Google Unveils First National Daily Deal With REI in Push to Rival Groupon

Google Inc. (GOOG) is unveiling the first national discount for its daily-deals service with an offer from retailer Recreational Equipment Inc., or REI, as it ramps up competition with Groupon Inc. and LivingSocial.

Users can spend $15 to get $25 worth of goods at REI, which sells outdoor gear and clothing. The REI deal will be available to all users who have signed up for Google Offers in any city, even those where the service hasn’t yet arrived, said Eric Rosenblum, director of product management at Google. The company has rolled out its offers service in about 15 metropolitan areas in the U.S.

“Google, obviously, before getting into the Offers business, already had a set of great national clients, and we’re one of the few companies that can handle the kind of scale of an offer that will sell very, very large numbers of units,” Rosenblum said. “It’s fair to say this will become a common part of Google’s offering.”

Google, the world’s largest Internet-search service, is aiming to boost sales beyond its search-based advertising business by beefing up daily deals. The company said last week it added more than a dozen partners, including Gilt City and Tippr. Google said it’s also adding categories for adventure sports, luxury experiences and classes, as well as a personalization quiz to make it easier for users to find deals.

Groupon’s IPO

The company’s push coincides with preparations by Groupon, the largest provider of online coupons, for an initial public offering. Groupon, which is scheduled to price its shares later today, is seeking to raise as much as $540 million.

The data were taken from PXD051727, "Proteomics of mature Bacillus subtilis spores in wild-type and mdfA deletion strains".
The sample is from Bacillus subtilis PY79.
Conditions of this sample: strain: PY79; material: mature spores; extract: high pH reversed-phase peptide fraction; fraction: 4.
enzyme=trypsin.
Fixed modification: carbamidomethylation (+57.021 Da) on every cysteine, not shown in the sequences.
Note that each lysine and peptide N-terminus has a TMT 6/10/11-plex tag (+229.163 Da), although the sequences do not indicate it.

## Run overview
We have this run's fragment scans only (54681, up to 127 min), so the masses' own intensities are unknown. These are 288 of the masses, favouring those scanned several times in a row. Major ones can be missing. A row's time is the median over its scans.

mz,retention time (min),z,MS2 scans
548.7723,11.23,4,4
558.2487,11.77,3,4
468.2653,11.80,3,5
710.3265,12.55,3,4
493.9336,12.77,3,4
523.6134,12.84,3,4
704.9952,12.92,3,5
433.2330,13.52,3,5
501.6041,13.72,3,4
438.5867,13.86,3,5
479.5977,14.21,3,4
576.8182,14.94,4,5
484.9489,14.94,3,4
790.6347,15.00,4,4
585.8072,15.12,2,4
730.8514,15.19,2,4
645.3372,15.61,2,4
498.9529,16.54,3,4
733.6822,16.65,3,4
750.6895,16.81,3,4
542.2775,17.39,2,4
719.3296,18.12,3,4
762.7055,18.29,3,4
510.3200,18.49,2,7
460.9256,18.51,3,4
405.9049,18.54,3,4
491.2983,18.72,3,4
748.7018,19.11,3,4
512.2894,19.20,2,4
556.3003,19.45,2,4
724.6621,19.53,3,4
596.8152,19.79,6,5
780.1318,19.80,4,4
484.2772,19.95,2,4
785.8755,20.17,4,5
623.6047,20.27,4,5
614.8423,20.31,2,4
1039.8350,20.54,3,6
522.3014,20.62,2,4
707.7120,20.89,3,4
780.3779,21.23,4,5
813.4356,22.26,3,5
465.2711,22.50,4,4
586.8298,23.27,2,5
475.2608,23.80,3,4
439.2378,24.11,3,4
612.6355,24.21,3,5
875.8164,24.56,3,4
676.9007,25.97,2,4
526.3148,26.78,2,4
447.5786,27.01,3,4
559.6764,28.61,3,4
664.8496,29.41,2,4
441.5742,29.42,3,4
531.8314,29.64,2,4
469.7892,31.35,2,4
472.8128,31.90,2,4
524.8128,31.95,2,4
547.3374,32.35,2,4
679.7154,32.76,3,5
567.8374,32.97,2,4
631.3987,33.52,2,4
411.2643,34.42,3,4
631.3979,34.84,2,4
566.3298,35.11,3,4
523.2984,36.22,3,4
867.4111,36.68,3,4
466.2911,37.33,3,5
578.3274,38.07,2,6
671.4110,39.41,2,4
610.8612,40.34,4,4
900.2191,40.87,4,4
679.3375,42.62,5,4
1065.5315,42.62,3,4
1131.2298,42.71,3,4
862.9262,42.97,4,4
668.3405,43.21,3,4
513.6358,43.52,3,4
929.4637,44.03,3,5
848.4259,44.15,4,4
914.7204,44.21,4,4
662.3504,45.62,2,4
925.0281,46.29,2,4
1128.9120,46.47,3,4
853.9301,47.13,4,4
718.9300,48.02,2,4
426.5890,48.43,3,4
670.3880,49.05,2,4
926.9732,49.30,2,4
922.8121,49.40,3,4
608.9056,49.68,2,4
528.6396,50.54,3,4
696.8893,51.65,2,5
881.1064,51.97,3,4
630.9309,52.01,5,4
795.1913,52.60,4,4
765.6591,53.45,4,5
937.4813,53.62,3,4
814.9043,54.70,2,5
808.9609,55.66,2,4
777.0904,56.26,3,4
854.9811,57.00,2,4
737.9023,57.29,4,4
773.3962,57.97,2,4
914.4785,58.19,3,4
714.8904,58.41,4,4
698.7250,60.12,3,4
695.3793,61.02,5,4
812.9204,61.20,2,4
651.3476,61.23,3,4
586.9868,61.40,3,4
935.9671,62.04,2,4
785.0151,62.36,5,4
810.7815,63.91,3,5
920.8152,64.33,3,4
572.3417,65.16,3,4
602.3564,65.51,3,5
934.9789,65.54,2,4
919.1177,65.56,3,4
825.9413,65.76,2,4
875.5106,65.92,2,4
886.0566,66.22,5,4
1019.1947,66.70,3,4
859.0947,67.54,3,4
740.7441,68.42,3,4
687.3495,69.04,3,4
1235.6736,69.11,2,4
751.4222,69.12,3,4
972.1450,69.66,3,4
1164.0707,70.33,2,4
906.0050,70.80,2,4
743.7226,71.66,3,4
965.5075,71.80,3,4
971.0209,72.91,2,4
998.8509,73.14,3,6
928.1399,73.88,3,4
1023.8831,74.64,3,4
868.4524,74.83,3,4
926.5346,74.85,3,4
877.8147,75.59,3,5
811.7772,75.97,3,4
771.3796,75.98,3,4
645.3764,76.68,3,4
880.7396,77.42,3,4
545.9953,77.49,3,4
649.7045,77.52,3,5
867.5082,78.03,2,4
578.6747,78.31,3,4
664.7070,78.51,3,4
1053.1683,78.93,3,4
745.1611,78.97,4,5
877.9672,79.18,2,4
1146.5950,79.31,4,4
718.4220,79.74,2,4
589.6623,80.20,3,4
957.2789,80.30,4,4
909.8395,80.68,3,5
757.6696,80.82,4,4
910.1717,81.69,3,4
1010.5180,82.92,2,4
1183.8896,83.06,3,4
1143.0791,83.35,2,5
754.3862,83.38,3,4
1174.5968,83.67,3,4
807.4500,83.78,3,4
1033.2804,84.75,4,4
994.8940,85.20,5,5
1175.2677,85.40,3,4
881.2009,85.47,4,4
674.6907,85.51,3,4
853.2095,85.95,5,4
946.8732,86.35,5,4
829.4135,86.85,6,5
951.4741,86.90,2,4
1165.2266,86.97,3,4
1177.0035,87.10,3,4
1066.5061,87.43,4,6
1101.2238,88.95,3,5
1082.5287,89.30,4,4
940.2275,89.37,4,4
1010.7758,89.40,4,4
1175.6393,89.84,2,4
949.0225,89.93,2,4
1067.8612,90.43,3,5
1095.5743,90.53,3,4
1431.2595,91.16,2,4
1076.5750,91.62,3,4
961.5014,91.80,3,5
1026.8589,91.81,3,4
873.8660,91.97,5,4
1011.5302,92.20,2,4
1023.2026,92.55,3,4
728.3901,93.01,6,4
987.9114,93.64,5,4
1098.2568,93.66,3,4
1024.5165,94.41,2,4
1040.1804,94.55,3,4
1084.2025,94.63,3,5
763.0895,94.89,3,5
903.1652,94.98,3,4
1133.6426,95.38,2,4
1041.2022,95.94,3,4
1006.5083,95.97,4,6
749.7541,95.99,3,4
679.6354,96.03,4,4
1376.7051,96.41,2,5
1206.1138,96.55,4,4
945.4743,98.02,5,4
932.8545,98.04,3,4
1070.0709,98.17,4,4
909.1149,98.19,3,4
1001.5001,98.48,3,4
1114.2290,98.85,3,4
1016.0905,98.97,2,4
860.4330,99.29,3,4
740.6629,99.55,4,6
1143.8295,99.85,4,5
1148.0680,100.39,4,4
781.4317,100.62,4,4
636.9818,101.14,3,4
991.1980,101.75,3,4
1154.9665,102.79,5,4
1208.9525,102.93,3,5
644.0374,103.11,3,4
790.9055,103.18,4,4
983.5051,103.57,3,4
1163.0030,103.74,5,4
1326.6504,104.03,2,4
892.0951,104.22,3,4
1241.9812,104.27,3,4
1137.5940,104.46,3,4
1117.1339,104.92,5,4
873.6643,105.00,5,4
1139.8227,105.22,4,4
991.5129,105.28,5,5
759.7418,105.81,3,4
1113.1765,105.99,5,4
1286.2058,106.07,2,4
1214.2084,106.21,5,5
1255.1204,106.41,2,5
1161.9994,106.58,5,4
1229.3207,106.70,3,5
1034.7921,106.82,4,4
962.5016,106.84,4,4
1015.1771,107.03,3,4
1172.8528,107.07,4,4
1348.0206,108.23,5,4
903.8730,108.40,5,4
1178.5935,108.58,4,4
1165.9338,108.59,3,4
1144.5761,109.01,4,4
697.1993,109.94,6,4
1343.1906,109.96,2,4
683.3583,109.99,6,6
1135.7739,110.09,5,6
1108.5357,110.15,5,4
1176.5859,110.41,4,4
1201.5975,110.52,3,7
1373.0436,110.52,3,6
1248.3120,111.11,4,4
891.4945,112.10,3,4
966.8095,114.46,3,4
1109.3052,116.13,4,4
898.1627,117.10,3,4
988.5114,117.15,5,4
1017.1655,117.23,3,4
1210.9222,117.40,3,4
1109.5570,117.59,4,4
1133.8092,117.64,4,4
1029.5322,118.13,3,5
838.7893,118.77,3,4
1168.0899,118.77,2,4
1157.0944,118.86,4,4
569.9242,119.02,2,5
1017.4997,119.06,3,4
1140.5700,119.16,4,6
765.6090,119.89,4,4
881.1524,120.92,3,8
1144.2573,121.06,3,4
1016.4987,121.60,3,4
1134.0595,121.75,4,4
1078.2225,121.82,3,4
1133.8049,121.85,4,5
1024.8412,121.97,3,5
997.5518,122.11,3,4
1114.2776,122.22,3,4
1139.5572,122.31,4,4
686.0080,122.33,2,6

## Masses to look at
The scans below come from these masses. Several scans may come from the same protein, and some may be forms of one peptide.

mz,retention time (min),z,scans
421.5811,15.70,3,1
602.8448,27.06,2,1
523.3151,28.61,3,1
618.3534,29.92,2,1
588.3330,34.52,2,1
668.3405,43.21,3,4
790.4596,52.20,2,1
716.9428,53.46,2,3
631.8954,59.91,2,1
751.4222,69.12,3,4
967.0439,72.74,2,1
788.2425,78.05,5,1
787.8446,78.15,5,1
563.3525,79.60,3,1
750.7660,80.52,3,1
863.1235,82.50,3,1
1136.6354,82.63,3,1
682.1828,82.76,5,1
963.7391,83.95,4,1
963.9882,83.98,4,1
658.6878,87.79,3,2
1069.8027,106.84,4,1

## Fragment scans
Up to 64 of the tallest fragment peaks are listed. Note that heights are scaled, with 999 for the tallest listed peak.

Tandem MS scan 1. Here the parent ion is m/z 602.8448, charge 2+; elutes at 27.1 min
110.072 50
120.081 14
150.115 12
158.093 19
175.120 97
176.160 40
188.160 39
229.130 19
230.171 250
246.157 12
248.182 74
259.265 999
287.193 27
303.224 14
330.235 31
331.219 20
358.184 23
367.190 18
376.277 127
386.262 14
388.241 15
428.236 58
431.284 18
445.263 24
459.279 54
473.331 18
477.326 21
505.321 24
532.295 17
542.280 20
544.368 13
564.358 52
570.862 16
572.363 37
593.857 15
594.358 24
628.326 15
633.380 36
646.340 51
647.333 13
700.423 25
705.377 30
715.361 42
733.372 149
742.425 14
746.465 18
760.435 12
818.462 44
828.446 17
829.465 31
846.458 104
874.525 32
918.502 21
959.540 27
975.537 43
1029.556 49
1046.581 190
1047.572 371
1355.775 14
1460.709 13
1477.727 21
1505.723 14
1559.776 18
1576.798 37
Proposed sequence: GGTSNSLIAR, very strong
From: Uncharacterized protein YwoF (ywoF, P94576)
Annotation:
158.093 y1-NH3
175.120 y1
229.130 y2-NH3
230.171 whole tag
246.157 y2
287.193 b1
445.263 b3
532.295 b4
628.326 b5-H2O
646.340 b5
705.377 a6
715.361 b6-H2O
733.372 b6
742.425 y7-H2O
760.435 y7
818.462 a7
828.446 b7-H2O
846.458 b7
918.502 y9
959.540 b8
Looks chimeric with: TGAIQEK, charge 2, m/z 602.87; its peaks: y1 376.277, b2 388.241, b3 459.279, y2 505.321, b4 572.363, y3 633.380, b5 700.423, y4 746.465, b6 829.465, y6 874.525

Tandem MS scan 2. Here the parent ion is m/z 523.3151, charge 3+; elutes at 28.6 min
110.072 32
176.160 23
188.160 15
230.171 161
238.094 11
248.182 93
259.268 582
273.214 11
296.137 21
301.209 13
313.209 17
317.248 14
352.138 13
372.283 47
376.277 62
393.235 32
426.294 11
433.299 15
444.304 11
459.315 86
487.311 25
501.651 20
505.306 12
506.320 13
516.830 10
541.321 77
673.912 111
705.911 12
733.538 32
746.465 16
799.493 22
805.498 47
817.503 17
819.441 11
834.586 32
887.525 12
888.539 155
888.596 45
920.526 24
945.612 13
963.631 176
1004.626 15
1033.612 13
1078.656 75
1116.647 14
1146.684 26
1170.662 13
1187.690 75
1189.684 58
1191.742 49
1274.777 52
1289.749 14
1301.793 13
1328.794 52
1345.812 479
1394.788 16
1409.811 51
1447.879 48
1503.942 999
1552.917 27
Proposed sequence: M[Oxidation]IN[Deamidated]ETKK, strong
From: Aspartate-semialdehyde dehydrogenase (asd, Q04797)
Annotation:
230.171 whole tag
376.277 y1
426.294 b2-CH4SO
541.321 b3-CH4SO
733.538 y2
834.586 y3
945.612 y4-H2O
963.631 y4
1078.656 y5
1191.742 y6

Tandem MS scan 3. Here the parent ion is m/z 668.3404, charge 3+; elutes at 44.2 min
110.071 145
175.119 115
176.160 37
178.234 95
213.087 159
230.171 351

Google continues to expand even after other competitors, including Facebook Inc. and Yelp Inc., scaled back from the daily-deals market earlier this year. Still, Google had less than 1 percent market share in the U.S. and Canada during September, according to Yipit, which tracks the industry.

Google, based in Mountain View, California, had offered national merchant deals through providers such as movie-ticket company Fandango in the past, Rosenblum said. Still, they were only in specific cities, not for all subscribers. Groupon has offered a similar deal with Gap Inc. (GPS), and LivingSocial.com had a deal with Whole Foods Market Inc.

Google can use its existing relationships with large companies through its other ad services such as search-based advertising, Rosenblum said.

“The Offers product is something that is really good for local businesses, but large national retailers also see this as a great way of driving people from online to store,” Rosenblum said. “We’re doing it to be able to service Google’s large customers in others ways.”

Google also is unveiling a new application for Offers for devices that run on its Android mobile software.

To contact the reporter on this story: Brian Womack in San Francisco at bwomack1@bloomberg.net

To contact the editor responsible for this story: Tom Giles at tgiles5@bloomberg.net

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